APG IG has shown that successful community development depends not on where funding comes from, but on the framework of values and strategies with which it is given. Any funder that supports the community’s right to make its own decisions, whether it is a foreign NGO, a government, or a corporation, can be an invaluable ally to the community. On the other hand, even the most well-intentioned organization will inevitably cause more harm than good if it fails to respect the community’s wishes and its right to determine its own future.


Tanzanian Land Grab Threatens Maasai Way of Life

by Mark Betancourt


Tanzania’s Ministry of Natural Resources and Tourism announced in March that it plans to forbid 30,000 Maasai tribespeople from entering a 1,500-km stretch of their traditional homeland bordering Serengeti National Park. The Maasai, who depend on this land to support their cattle herds, will face abject poverty if the measure goes through.

This is not the first time the government has denied the Maasai the right to live in Loliondo Game Controlled Area (LGCA), which they legally own under Tanzania’s Village Land Act. In 2009, the government evicted more than 3,000 Maasai from eight villages bordering the national park. More than 200 Maasai huts were burned down and some 50,000 cattle were driven into an area plagued by extreme drought, plunging the community into an immediate crisis. Members of the community also reported rapes and beatings at the hands of government riot police.

Maasai have also been evicted from a total of 13,000 square kilometers of parkland in Tanzania and neighboring Kenya. In addition to the imminent Loliondo evictions, the Tanzanian government has also proposed the removal of 40,000 more people from Ngorongoro Conservation Area, which borders Loliondo to the south.

Maasai women’s organizations have organized sit-ins to protest the Loliondo measure after broader protests failed. At least 1,000 women have participated in the sit-ins, despite a government ban on public gatherings and intimidation from police forces.

The highlands encompassed by the proposed “wildlife corridor” in Loliondo are crucial to Maasai herdsmen during the dry season, and comprise 40% of their total cattle grazing area. Cattle are already stressed by increasingly later rainy seasons as a result of global climate change.

According to Tanzanian officials, the Maasai are overgrazing the land and must be removed in order to protect the area’s wildlife. To drive the point home, the country’s president, Jakaya Kikwete, recently told a group of Maasai pastoralists that “living a nomadic life is not productive.”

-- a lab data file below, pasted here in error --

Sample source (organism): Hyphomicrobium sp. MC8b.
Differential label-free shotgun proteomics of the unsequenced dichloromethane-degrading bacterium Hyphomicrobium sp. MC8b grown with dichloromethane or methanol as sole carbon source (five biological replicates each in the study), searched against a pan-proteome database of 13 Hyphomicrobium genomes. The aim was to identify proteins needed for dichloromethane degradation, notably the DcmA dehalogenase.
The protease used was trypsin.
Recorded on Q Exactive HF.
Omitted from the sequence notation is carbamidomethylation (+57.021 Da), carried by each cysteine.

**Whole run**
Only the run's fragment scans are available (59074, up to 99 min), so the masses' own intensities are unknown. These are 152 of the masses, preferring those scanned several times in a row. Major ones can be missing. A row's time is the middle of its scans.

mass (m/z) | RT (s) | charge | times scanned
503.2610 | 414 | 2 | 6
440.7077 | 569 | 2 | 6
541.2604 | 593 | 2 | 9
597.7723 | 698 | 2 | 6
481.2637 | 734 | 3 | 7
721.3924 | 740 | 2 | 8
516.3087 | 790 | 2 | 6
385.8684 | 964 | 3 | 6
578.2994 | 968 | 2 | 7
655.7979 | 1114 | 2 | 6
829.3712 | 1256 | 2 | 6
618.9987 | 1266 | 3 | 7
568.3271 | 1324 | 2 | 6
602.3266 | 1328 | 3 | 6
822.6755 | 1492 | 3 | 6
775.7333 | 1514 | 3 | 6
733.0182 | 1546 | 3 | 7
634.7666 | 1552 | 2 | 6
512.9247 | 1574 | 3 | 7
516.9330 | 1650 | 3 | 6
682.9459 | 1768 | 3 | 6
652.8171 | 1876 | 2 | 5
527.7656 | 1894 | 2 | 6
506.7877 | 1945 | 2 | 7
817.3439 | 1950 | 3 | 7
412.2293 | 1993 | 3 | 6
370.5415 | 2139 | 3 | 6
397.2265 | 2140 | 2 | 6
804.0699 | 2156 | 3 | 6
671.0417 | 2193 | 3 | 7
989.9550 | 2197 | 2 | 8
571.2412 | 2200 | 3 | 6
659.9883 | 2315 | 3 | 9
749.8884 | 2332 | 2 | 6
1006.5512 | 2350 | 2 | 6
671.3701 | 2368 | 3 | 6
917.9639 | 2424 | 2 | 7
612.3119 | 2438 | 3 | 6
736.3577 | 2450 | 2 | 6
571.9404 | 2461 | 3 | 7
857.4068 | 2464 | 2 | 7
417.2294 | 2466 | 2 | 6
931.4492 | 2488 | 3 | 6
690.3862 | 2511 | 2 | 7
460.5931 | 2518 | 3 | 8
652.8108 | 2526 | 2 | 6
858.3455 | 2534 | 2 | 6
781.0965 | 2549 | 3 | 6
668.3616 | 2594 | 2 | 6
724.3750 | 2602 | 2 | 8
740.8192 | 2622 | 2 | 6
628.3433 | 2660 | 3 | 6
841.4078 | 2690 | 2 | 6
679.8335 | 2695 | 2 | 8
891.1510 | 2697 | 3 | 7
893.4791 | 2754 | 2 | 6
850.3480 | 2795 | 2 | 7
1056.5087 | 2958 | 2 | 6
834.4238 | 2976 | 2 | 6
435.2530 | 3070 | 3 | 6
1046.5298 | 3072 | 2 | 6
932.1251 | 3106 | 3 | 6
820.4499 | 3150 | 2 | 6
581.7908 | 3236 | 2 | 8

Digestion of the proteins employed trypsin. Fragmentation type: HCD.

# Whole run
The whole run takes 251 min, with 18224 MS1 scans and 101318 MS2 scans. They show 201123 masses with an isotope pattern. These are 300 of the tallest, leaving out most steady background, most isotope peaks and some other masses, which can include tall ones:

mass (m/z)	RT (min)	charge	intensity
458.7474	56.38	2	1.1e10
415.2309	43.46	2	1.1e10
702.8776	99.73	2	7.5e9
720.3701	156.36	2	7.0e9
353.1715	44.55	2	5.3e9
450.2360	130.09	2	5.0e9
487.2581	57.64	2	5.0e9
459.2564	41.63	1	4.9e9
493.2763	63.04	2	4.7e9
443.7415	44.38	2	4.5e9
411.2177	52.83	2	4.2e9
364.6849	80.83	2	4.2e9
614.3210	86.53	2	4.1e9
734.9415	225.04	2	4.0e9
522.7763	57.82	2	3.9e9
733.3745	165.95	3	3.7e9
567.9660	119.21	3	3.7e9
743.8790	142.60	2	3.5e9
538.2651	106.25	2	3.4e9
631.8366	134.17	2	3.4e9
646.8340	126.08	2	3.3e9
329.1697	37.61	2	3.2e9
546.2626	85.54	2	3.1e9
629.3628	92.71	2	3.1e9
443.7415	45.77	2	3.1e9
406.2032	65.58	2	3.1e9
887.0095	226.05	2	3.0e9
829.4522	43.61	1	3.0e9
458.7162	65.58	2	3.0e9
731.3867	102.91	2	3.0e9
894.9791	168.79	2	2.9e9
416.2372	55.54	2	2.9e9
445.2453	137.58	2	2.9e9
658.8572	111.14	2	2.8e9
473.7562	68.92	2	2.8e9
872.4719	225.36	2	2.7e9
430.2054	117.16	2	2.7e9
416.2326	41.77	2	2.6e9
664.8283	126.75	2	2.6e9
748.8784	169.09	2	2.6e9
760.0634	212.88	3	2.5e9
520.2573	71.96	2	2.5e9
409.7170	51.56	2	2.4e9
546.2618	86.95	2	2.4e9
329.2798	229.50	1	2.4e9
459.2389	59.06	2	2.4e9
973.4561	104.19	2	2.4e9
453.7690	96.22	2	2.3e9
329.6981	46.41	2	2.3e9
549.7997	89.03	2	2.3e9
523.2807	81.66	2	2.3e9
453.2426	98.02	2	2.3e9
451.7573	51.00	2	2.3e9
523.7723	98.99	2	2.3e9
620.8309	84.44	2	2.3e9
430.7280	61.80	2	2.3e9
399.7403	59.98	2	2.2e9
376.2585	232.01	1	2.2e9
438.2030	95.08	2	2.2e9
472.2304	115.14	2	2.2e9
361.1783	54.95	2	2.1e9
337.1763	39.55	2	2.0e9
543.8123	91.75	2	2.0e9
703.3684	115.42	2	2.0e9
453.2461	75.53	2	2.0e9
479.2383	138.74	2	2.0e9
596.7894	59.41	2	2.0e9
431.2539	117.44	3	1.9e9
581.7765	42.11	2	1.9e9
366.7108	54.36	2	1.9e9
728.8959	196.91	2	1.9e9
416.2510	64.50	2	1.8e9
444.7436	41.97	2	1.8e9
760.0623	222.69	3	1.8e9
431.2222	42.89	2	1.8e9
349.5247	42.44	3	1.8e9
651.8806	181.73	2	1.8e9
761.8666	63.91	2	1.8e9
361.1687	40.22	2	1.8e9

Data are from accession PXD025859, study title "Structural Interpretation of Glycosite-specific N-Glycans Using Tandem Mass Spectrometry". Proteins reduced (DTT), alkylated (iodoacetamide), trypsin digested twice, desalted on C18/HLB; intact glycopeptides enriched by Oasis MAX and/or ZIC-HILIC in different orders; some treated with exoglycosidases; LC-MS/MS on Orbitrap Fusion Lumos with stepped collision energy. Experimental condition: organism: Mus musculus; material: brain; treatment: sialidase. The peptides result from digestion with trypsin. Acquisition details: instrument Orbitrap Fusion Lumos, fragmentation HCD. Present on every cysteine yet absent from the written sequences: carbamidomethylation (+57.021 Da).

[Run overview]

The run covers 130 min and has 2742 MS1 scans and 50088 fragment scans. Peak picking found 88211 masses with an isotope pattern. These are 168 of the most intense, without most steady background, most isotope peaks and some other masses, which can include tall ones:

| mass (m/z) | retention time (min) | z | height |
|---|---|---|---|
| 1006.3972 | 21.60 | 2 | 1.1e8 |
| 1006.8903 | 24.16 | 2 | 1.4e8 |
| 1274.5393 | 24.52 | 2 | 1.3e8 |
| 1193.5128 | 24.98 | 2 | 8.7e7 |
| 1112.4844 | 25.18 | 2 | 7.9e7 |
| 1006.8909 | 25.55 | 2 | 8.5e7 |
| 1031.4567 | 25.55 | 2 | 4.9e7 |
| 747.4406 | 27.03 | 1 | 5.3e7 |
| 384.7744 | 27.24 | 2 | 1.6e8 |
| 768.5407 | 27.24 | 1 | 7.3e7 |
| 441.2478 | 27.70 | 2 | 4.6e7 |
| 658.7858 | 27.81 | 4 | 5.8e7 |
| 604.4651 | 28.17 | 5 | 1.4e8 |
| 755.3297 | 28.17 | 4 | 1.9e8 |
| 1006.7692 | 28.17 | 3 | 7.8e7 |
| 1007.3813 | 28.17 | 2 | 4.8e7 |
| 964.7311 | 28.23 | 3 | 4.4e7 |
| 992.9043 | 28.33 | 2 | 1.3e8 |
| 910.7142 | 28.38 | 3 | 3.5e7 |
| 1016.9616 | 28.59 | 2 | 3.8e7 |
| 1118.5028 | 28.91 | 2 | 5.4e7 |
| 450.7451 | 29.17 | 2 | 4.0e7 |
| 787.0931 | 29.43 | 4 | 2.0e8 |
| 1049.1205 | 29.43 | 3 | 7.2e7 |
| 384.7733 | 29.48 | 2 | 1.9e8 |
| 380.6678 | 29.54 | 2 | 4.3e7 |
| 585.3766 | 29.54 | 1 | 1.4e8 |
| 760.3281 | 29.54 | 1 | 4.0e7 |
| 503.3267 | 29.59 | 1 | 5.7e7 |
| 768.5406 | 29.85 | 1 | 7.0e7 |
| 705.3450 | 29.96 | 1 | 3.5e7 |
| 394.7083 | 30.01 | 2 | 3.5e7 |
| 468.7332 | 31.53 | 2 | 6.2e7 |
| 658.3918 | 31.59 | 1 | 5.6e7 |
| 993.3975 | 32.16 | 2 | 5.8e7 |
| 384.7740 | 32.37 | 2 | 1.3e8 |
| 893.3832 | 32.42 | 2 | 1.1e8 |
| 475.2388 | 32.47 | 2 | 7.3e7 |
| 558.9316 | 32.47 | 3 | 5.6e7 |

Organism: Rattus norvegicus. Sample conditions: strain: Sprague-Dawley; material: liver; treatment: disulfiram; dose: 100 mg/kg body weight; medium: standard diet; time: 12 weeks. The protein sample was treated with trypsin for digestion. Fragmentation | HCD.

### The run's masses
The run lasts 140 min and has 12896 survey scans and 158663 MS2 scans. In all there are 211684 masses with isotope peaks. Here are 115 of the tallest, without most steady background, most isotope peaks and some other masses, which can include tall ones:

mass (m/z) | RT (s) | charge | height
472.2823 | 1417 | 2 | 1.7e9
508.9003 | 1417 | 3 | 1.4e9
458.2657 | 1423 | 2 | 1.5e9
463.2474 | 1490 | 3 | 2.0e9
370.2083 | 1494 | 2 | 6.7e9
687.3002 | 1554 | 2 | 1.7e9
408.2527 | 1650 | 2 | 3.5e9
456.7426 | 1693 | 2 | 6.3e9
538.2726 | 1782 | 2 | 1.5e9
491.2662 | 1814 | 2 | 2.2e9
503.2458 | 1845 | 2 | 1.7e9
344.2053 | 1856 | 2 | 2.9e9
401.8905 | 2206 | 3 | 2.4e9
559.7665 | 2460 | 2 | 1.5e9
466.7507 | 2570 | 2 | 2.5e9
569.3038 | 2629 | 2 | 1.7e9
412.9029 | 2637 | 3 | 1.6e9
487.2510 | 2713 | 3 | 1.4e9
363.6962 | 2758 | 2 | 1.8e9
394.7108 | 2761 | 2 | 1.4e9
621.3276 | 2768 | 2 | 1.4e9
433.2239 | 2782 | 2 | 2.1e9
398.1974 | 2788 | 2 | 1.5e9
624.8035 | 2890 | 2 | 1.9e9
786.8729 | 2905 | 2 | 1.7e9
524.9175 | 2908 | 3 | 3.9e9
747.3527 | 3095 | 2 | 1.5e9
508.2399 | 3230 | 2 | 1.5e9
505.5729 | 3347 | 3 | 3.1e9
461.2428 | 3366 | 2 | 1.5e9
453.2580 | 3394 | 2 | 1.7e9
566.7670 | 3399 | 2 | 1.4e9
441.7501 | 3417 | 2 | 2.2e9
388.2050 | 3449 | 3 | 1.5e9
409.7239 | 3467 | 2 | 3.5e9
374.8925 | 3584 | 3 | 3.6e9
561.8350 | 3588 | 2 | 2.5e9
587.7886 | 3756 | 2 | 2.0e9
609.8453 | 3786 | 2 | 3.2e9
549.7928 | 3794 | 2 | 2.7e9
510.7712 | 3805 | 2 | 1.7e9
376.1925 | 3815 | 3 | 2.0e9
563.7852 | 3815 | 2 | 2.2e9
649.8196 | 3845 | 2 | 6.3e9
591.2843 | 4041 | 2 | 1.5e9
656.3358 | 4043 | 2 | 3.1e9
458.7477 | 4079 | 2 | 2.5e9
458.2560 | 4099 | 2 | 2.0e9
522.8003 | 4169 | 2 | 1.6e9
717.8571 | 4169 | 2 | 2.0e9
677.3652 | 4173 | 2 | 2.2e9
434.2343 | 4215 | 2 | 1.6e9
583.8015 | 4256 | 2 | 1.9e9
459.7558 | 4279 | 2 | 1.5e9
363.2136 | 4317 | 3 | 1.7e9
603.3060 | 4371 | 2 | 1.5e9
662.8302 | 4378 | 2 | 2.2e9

Contrary to the government’s stated reasoning, studies show the Maasai are especially good at managing livestock sustainably without taxing the land, and that their methods actually improve conditions for wildlife. Several Maasai organizations, in a recent press statement, claimed that wild animals take refuge in their villages when fleeing recreational hunters. The Maasai also lived in stable balance with the now “protected” ecosystem for more than two centuries before the national park was established. In fact, the LGCA was created with the intention of allowing the pastoralist Maasai to continue their traditional way of life within its borders, but the area’s tourism industry, along with its conservationist façade, has muddled that purpose and whittled away the Maasai’s territory.

Enter the Ortello Business Corporation (OBC), a hunting tourism company from the United Arab Emirates. In 1992, the Tanzanian government gave OBC free reign of the LGCA, where it constructed high-end hunting lodges and a private airstrip for use by UAE dignitaries arriving on hunting excursions. OBC security forces have clashed with Maasai tribespeople ever since, and they are reported to have been involved in carrying out the evictions in 2009. Another tourism company, the US-based Thomson Safaris, has also been accused of violently pushing Maasai herdsman off of its land.

The Maasai are not the only African indigenous group fighting for their land rights. In East Africa alone, the Samburu, Ogiek, Sengwer, Endorois, Turkana and dozens of other tribes are all facing eviction or land rights disputes. In most cases, these groups are fighting to remain on land their people have occupied for hundreds or even thousands of years.

While tourism factors into many of these conflicts, government conservation initiatives and agricultural “land grabs” are the driving forces behind most evictions. The Ogiek of the Mau Forest and the Sengwer of Embobut Forest in Kenya have faced violent removal from their homes, a measure the government claims is necessary to protect some of the region’s vital water catchment areas—despite the fact that settlers from outside the forests, and not the hunter-gatherer native peoples, are responsible for existing environmental damage. Some estimates put the number of Africans displaced in the name of conservation at more than 14 million.

The government also leases huge parcels of land to foreign agriculture companies that replace thousands of small, family-owned vegetable plots with vast corporate farms, crippling local subsistence economies.

Land grabbing destroys the livelihood and culture of pastoralist and hunter-gathering societies by cutting them off from the natural resources on which they depend. Women are particularly vulnerable, as their land rights are less often recognized, their voices are rarely included in negotiations, and they often bear the main responsibility for providing food to their families.